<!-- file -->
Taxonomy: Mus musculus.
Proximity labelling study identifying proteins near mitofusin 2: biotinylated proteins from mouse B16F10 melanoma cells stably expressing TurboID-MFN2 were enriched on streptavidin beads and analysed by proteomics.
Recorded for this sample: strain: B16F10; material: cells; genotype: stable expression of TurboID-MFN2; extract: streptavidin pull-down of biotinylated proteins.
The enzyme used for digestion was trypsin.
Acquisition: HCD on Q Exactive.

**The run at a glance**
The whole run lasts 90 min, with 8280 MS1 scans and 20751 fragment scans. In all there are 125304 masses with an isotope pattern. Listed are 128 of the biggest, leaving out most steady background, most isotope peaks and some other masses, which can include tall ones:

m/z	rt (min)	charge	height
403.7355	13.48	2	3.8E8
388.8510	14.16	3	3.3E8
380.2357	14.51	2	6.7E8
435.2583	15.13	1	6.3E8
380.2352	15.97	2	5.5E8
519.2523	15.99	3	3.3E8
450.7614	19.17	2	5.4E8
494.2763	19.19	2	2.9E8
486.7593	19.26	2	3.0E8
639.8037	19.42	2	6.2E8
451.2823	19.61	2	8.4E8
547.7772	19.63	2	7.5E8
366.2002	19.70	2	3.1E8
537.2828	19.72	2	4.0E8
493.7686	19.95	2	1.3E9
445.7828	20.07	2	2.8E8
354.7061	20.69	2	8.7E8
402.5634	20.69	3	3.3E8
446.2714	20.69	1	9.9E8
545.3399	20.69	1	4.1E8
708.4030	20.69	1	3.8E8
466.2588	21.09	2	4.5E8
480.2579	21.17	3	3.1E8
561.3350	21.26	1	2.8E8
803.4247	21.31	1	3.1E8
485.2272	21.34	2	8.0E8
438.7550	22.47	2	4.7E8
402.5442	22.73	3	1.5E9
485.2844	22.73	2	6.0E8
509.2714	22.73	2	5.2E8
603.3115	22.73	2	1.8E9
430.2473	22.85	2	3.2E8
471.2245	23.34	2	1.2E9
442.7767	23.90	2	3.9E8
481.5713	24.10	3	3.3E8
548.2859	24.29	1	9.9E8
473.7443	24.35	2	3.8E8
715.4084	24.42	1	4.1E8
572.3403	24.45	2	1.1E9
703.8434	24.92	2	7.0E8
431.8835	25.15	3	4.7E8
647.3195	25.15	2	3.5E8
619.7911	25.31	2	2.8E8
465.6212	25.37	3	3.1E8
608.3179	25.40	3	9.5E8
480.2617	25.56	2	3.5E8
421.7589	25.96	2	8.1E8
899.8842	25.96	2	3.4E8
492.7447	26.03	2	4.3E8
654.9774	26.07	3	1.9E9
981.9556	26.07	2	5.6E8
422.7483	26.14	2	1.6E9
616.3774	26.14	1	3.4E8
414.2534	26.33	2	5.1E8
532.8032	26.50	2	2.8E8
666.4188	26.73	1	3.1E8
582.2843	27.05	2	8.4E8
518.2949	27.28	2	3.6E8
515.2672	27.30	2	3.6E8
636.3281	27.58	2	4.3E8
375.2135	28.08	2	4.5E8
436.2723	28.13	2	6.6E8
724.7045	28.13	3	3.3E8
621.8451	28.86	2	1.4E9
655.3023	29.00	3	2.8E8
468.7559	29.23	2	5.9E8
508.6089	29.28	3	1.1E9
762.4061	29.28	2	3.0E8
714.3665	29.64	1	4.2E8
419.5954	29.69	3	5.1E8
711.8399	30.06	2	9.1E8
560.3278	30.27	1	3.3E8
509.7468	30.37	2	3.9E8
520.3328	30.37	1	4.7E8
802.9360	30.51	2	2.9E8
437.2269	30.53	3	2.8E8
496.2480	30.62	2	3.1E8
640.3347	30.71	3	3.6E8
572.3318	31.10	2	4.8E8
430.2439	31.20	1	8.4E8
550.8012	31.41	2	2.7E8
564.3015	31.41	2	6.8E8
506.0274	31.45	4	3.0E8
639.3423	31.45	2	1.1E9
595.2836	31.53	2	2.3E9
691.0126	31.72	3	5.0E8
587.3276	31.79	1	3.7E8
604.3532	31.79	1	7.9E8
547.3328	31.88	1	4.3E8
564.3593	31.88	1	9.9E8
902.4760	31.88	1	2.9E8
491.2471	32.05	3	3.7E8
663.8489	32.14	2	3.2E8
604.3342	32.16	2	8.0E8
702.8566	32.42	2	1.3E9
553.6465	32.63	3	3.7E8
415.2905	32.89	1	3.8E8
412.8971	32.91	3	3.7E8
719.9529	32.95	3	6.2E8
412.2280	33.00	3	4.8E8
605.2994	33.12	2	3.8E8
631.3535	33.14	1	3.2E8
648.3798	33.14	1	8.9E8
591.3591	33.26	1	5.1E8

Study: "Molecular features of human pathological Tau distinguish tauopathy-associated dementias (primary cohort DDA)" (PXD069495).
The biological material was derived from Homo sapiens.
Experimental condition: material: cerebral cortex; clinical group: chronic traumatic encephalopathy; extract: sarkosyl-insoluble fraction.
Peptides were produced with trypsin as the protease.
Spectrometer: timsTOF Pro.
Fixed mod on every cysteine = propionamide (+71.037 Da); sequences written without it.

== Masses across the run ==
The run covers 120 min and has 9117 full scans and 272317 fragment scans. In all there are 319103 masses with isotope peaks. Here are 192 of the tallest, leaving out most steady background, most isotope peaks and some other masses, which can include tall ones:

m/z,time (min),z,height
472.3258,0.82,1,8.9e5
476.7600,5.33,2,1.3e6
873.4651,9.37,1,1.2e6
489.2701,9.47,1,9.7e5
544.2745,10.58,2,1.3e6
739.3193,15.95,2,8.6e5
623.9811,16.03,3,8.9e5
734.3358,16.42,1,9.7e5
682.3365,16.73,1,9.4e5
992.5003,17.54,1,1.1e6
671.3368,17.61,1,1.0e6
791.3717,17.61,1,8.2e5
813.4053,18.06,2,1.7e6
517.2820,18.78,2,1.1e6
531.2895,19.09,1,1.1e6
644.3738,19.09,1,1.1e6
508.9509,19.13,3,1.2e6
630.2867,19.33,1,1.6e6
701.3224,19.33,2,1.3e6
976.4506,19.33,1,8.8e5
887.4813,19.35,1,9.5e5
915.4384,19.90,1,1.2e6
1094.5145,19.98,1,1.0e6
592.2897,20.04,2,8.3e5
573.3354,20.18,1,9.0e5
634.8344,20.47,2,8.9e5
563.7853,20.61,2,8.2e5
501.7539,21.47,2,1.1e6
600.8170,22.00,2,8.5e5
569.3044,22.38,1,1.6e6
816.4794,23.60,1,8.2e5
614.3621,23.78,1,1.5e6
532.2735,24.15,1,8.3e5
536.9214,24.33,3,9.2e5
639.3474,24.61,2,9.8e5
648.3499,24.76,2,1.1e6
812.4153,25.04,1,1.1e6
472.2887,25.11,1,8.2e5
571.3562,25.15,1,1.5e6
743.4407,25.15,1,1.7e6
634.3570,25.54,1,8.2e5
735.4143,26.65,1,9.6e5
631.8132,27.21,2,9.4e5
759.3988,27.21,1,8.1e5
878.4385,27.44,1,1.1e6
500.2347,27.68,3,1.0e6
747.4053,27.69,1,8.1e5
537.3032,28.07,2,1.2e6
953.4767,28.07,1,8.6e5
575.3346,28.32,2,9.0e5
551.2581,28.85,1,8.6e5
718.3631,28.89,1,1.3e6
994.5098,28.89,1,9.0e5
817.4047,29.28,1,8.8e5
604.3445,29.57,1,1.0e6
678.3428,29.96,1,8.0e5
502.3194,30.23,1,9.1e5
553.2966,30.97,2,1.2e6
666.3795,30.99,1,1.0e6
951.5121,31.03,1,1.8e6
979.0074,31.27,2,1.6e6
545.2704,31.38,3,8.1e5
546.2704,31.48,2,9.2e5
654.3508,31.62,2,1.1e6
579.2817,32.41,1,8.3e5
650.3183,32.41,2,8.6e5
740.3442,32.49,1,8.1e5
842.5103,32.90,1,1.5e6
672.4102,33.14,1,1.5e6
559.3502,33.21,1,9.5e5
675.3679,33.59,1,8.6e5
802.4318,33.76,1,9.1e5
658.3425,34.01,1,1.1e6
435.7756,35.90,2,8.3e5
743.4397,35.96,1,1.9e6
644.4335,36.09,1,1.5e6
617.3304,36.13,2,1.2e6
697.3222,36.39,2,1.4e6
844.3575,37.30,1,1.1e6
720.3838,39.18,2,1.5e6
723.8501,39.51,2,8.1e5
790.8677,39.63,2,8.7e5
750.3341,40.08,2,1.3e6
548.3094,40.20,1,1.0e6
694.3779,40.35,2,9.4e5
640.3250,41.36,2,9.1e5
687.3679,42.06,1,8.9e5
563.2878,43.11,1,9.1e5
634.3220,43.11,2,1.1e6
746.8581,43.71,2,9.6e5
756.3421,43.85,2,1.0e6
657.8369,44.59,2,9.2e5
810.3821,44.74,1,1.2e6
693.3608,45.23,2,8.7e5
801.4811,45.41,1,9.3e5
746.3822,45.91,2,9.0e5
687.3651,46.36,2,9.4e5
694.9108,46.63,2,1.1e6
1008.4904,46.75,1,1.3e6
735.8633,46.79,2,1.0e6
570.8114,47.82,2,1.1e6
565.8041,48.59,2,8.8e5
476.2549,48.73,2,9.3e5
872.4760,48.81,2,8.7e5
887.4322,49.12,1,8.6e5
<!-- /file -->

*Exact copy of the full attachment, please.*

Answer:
Taxonomy: Mus musculus.
Proximity labelling study identifying proteins near mitofusin 2: biotinylated proteins from mouse B16F10 melanoma cells stably expressing TurboID-MFN2 were enriched on streptavidin beads and analysed by proteomics.
Recorded for this sample: strain: B16F10; material: cells; genotype: stable expression of TurboID-MFN2; extract: streptavidin pull-down of biotinylated proteins.
The enzyme used for digestion was trypsin.
Acquisition: HCD on Q Exactive.

**The run at a glance**
The whole run lasts 90 min, with 8280 MS1 scans and 20751 fragment scans. In all there are 125304 masses with an isotope pattern. Listed are 128 of the biggest, leaving out most steady background, most isotope peaks and some other masses, which can include tall ones:

m/z	rt (min)	charge	height
403.7355	13.48	2	3.8E8
388.8510	14.16	3	3.3E8
380.2357	14.51	2	6.7E8
435.2583	15.13	1	6.3E8
380.2352	15.97	2	5.5E8
519.2523	15.99	3	3.3E8
450.7614	19.17	2	5.4E8
494.2763	19.19	2	2.9E8
486.7593	19.26	2	3.0E8
639.8037	19.42	2	6.2E8
451.2823	19.61	2	8.4E8
547.7772	19.63	2	7.5E8
366.2002	19.70	2	3.1E8
537.2828	19.72	2	4.0E8
493.7686	19.95	2	1.3E9
445.7828	20.07	2	2.8E8
354.7061	20.69	2	8.7E8
402.5634	20.69	3	3.3E8
446.2714	20.69	1	9.9E8
545.3399	20.69	1	4.1E8
708.4030	20.69	1	3.8E8
466.2588	21.09	2	4.5E8
480.2579	21.17	3	3.1E8
561.3350	21.26	1	2.8E8
803.4247	21.31	1	3.1E8
485.2272	21.34	2	8.0E8
438.7550	22.47	2	4.7E8
402.5442	22.73	3	1.5E9
485.2844	22.73	2	6.0E8
509.2714	22.73	2	5.2E8
603.3115	22.73	2	1.8E9
430.2473	22.85	2	3.2E8
471.2245	23.34	2	1.2E9
442.7767	23.90	2	3.9E8
481.5713	24.10	3	3.3E8
548.2859	24.29	1	9.9E8
473.7443	24.35	2	3.8E8
715.4084	24.42	1	4.1E8
572.3403	24.45	2	1.1E9
703.8434	24.92	2	7.0E8
431.8835	25.15	3	4.7E8
647.3195	25.15	2	3.5E8
619.7911	25.31	2	2.8E8
465.6212	25.37	3	3.1E8
608.3179	25.40	3	9.5E8
480.2617	25.56	2	3.5E8
421.7589	25.96	2	8.1E8
899.8842	25.96	2	3.4E8
492.7447	26.03	2	4.3E8
654.9774	26.07	3	1.9E9
981.9556	26.07	2	5.6E8
422.7483	26.14	2	1.6E9
616.3774	26.14	1	3.4E8
414.2534	26.33	2	5.1E8
532.8032	26.50	2	2.8E8
666.4188	26.73	1	3.1E8
582.2843	27.05	2	8.4E8
518.2949	27.28	2	3.6E8
515.2672	27.30	2	3.6E8
636.3281	27.58	2	4.3E8
375.2135	28.08	2	4.5E8
436.2723	28.13	2	6.6E8
724.7045	28.13	3	3.3E8
621.8451	28.86	2	1.4E9
655.3023	29.00	3	2.8E8
468.7559	29.23	2	5.9E8
508.6089	29.28	3	1.1E9
762.4061	29.28	2	3.0E8
714.3665	29.64	1	4.2E8
419.5954	29.69	3	5.1E8
711.8399	30.06	2	9.1E8
560.3278	30.27	1	3.3E8
509.7468	30.37	2	3.9E8
520.3328	30.37	1	4.7E8
802.9360	30.51	2	2.9E8
437.2269	30.53	3	2.8E8
496.2480	30.62	2	3.1E8
640.3347	30.71	3	3.6E8
572.3318	31.10	2	4.8E8
430.2439	31.20	1	8.4E8
550.8012	31.41	2	2.7E8
564.3015	31.41	2	6.8E8
506.0274	31.45	4	3.0E8
639.3423	31.45	2	1.1E9
595.2836	31.53	2	2.3E9
691.0126	31.72	3	5.0E8
587.3276	31.79	1	3.7E8
604.3532	31.79	1	7.9E8
547.3328	31.88	1	4.3E8
564.3593	31.88	1	9.9E8
902.4760	31.88	1	2.9E8
491.2471	32.05	3	3.7E8
663.8489	32.14	2	3.2E8
604.3342	32.16	2	8.0E8
702.8566	32.42	2	1.3E9
553.6465	32.63	3	3.7E8
415.2905	32.89	1	3.8E8
412.8971	32.91	3	3.7E8
719.9529	32.95	3	6.2E8
412.2280	33.00	3	4.8E8
605.2994	33.12	2	3.8E8
631.3535	33.14	1	3.2E8
648.3798	33.14	1	8.9E8
591.3591	33.26	1	5.1E8

Study: "Molecular features of human pathological Tau distinguish tauopathy-associated dementias (primary cohort DDA)" (PXD069495).
The biological material was derived from Homo sapiens.
Experimental condition: material: cerebral cortex; clinical group: chronic traumatic encephalopathy; extract: sarkosyl-insoluble fraction.
Peptides were produced with trypsin as the protease.
Spectrometer: timsTOF Pro.
Fixed mod on every cysteine = propionamide (+71.037 Da); sequences written without it.

== Masses across the run ==
The run covers 120 min and has 9117 full scans and 272317 fragment scans. In all there are 319103 masses with isotope peaks. Here are 192 of the tallest, leaving out most steady background, most isotope peaks and some other masses, which can include tall ones:

m/z,time (min),z,height
472.3258,0.82,1,8.9e5
476.7600,5.33,2,1.3e6
873.4651,9.37,1,1.2e6
489.2701,9.47,1,9.7e5
544.2745,10.58,2,1.3e6
739.3193,15.95,2,8.6e5
623.9811,16.03,3,8.9e5
734.3358,16.42,1,9.7e5
682.3365,16.73,1,9.4e5
992.5003,17.54,1,1.1e6
671.3368,17.61,1,1.0e6
791.3717,17.61,1,8.2e5
813.4053,18.06,2,1.7e6
517.2820,18.78,2,1.1e6
531.2895,19.09,1,1.1e6
644.3738,19.09,1,1.1e6
508.9509,19.13,3,1.2e6
630.2867,19.33,1,1.6e6
701.3224,19.33,2,1.3e6
976.4506,19.33,1,8.8e5
887.4813,19.35,1,9.5e5
915.4384,19.90,1,1.2e6
1094.5145,19.98,1,1.0e6
592.2897,20.04,2,8.3e5
573.3354,20.18,1,9.0e5
634.8344,20.47,2,8.9e5
563.7853,20.61,2,8.2e5
501.7539,21.47,2,1.1e6
600.8170,22.00,2,8.5e5
569.3044,22.38,1,1.6e6
816.4794,23.60,1,8.2e5
614.3621,23.78,1,1.5e6
532.2735,24.15,1,8.3e5
536.9214,24.33,3,9.2e5
639.3474,24.61,2,9.8e5
648.3499,24.76,2,1.1e6
812.4153,25.04,1,1.1e6
472.2887,25.11,1,8.2e5
571.3562,25.15,1,1.5e6
743.4407,25.15,1,1.7e6
634.3570,25.54,1,8.2e5
735.4143,26.65,1,9.6e5
631.8132,27.21,2,9.4e5
759.3988,27.21,1,8.1e5
878.4385,27.44,1,1.1e6
500.2347,27.68,3,1.0e6
747.4053,27.69,1,8.1e5
537.3032,28.07,2,1.2e6
953.4767,28.07,1,8.6e5
575.3346,28.32,2,9.0e5
551.2581,28.85,1,8.6e5
718.3631,28.89,1,1.3e6
994.5098,28.89,1,9.0e5
817.4047,29.28,1,8.8e5
604.3445,29.57,1,1.0e6
678.3428,29.96,1,8.0e5
502.3194,30.23,1,9.1e5
553.2966,30.97,2,1.2e6
666.3795,30.99,1,1.0e6
951.5121,31.03,1,1.8e6
979.0074,31.27,2,1.6e6
545.2704,31.38,3,8.1e5
546.2704,31.48,2,9.2e5
654.3508,31.62,2,1.1e6
579.2817,32.41,1,8.3e5
650.3183,32.41,2,8.6e5
740.3442,32.49,1,8.1e5
842.5103,32.90,1,1.5e6
672.4102,33.14,1,1.5e6
559.3502,33.21,1,9.5e5
675.3679,33.59,1,8.6e5
802.4318,33.76,1,9.1e5
658.3425,34.01,1,1.1e6
435.7756,35.90,2,8.3e5
743.4397,35.96,1,1.9e6
644.4335,36.09,1,1.5e6
617.3304,36.13,2,1.2e6
697.3222,36.39,2,1.4e6
844.3575,37.30,1,1.1e6
720.3838,39.18,2,1.5e6
723.8501,39.51,2,8.1e5
790.8677,39.63,2,8.7e5
750.3341,40.08,2,1.3e6
548.3094,40.20,1,1.0e6
694.3779,40.35,2,9.4e5
640.3250,41.36,2,9.1e5
687.3679,42.06,1,8.9e5
563.2878,43.11,1,9.1e5
634.3220,43.11,2,1.1e6
746.8581,43.71,2,9.6e5
756.3421,43.85,2,1.0e6
657.8369,44.59,2,9.2e5
810.3821,44.74,1,1.2e6
693.3608,45.23,2,8.7e5
801.4811,45.41,1,9.3e5
746.3822,45.91,2,9.0e5
687.3651,46.36,2,9.4e5
694.9108,46.63,2,1.1e6
1008.4904,46.75,1,1.3e6
735.8633,46.79,2,1.0e6
570.8114,47.82,2,1.1e6
565.8041,48.59,2,8.8e5
476.2549,48.73,2,9.3e5
872.4760,48.81,2,8.7e5
887.4322,49.12,1,8.6e5